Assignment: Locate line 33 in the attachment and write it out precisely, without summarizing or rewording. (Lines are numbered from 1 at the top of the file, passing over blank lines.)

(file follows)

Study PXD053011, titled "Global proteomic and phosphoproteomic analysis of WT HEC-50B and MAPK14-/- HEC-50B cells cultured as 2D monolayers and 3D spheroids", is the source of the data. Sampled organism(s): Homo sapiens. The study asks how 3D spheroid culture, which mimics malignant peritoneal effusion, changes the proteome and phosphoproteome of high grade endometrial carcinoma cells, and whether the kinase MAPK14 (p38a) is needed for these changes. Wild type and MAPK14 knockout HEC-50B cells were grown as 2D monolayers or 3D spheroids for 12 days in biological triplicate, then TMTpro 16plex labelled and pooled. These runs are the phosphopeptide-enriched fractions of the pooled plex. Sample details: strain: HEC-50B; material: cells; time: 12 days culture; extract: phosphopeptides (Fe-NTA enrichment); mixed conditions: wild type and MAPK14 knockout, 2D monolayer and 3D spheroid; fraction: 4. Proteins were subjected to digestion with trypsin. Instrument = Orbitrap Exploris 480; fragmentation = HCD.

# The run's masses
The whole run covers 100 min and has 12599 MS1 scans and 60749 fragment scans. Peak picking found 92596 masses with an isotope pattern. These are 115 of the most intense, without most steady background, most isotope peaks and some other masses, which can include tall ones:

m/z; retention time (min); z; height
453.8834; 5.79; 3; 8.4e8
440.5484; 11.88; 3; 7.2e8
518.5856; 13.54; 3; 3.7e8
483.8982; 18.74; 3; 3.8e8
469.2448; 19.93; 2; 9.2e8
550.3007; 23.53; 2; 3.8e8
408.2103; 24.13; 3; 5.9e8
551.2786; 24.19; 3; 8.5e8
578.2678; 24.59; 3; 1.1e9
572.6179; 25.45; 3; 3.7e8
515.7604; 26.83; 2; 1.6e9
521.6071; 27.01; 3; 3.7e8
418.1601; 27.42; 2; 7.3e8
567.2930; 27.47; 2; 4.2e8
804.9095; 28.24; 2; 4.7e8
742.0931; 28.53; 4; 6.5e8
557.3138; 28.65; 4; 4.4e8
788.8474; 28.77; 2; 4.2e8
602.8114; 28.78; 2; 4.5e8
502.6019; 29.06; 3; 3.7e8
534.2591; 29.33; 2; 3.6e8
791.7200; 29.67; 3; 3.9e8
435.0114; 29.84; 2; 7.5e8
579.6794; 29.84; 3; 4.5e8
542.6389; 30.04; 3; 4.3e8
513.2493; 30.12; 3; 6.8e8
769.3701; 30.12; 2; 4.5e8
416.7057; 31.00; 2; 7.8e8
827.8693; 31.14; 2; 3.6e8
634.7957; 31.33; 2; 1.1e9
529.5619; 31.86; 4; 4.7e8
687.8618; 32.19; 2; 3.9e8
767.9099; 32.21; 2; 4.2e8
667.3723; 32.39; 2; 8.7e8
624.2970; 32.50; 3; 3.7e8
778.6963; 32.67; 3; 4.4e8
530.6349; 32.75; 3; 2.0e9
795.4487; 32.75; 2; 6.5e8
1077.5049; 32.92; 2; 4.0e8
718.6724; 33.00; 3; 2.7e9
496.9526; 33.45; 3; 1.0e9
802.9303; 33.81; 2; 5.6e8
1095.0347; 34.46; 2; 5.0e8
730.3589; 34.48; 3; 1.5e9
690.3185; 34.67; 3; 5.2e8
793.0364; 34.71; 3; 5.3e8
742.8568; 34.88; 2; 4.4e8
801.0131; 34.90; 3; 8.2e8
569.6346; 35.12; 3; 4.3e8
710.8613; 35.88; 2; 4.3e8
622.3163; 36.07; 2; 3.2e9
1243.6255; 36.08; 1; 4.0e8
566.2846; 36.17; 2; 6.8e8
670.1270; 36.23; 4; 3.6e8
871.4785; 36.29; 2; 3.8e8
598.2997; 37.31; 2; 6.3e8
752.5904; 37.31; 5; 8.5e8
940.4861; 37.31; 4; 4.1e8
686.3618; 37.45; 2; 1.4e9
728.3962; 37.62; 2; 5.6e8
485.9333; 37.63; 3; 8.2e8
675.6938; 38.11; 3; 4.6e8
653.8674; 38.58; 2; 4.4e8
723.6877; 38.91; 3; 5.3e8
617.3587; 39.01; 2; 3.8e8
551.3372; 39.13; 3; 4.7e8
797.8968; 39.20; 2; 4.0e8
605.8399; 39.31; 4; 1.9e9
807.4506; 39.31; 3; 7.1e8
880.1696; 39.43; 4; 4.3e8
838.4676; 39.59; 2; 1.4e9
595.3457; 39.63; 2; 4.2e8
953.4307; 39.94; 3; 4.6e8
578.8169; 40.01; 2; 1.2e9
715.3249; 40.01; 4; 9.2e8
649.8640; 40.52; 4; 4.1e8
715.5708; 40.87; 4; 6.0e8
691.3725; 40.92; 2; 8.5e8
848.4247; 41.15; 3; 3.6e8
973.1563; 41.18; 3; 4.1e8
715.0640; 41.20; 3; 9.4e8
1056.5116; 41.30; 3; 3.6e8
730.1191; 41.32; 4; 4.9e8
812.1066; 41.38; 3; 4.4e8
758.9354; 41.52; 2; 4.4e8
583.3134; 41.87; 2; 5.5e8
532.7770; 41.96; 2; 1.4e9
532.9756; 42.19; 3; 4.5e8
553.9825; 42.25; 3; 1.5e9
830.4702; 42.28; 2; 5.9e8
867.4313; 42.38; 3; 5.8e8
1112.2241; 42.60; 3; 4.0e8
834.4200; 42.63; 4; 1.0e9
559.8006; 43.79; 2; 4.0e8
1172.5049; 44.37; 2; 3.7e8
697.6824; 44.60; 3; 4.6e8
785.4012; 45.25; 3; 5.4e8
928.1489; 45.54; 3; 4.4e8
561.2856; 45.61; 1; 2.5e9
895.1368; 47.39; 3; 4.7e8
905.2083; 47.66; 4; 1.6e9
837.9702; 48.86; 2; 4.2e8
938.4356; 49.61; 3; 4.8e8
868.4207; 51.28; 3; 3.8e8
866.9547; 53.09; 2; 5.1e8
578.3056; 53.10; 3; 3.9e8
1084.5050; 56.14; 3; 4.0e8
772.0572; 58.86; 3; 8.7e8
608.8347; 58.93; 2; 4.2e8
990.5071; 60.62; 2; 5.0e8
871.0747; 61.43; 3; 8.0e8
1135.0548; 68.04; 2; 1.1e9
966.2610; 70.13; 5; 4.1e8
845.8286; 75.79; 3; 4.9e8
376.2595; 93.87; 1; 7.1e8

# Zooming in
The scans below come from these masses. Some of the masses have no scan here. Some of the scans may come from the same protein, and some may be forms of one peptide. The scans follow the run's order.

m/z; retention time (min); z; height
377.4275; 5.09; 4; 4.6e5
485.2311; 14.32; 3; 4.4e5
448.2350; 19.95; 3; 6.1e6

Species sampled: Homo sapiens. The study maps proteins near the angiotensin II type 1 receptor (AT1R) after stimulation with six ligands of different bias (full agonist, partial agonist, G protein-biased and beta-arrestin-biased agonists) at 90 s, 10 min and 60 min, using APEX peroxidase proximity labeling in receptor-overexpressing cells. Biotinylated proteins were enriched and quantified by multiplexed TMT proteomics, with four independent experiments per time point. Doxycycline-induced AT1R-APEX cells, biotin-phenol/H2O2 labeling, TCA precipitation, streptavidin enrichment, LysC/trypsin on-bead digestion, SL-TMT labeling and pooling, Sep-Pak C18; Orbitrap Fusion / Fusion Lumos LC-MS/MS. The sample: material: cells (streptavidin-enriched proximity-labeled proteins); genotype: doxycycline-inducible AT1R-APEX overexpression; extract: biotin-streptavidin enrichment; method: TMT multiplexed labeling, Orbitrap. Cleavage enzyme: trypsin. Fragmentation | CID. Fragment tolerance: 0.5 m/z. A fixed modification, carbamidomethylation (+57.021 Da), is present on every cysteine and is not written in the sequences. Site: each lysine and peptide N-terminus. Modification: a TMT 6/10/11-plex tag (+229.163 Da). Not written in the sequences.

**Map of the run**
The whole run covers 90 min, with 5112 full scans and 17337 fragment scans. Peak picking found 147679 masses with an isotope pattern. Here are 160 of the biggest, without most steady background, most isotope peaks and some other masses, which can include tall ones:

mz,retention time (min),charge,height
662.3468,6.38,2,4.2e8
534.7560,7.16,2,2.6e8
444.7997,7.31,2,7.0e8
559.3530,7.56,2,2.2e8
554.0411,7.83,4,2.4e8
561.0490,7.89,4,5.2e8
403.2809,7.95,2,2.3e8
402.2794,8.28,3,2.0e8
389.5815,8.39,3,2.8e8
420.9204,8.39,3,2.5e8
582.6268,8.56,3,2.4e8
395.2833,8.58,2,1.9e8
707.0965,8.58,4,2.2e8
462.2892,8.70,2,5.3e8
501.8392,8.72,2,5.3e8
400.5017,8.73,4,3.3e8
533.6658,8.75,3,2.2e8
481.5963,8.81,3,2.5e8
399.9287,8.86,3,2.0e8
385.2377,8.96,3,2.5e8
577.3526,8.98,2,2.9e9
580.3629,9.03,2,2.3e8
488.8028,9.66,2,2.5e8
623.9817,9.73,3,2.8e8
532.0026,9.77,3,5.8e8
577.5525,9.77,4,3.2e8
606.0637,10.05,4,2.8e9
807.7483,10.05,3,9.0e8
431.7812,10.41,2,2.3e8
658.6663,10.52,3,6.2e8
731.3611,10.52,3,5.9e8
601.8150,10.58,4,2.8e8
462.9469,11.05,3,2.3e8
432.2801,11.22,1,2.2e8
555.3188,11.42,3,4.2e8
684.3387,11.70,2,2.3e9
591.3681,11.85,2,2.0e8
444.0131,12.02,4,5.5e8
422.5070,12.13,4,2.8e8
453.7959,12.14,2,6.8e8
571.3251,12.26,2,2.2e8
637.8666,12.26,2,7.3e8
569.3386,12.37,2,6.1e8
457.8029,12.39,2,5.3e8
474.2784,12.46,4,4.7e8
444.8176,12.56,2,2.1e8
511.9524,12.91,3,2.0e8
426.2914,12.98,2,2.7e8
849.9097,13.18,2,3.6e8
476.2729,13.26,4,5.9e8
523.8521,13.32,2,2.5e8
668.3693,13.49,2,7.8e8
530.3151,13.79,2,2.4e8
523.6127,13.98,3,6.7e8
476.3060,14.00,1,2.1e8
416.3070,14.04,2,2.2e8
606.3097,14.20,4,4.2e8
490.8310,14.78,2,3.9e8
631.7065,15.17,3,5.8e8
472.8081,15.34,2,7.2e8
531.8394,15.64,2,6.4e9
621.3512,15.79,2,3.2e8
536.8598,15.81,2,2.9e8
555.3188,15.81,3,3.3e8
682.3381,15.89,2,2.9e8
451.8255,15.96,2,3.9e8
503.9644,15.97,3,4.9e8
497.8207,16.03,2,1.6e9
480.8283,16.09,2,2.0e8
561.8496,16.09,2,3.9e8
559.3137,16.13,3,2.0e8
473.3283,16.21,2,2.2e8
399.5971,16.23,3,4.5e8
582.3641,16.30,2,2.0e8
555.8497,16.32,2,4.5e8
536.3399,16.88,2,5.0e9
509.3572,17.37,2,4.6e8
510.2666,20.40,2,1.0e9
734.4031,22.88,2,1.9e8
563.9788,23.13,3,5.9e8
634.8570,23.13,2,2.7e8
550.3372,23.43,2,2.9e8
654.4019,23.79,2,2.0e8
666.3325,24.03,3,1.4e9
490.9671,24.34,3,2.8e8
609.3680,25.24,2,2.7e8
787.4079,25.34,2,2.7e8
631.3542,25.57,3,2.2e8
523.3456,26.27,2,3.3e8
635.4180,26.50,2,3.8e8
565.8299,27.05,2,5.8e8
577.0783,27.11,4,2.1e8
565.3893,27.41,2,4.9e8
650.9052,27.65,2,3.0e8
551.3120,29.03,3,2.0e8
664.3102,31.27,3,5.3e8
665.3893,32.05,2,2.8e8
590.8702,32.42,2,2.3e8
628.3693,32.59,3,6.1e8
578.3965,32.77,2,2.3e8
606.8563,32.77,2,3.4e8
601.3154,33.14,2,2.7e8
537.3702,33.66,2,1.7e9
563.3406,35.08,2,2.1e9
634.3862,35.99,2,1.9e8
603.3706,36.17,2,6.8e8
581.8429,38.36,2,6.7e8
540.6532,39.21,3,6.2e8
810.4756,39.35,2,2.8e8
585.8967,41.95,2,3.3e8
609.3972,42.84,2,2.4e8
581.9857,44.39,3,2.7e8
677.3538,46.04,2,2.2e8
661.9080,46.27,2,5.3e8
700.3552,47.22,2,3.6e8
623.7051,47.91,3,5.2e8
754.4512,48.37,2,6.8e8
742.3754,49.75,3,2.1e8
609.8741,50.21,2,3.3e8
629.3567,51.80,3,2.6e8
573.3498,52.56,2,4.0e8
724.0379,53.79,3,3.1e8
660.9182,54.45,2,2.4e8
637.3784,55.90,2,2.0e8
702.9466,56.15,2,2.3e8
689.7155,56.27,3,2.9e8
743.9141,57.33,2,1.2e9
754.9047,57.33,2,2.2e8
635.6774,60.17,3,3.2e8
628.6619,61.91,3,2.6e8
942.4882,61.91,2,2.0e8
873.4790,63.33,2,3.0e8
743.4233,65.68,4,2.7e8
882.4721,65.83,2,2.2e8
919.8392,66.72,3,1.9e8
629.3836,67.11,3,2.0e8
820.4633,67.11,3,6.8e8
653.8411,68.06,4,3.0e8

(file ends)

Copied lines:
827.8693; 31.14; 2; 3.6e8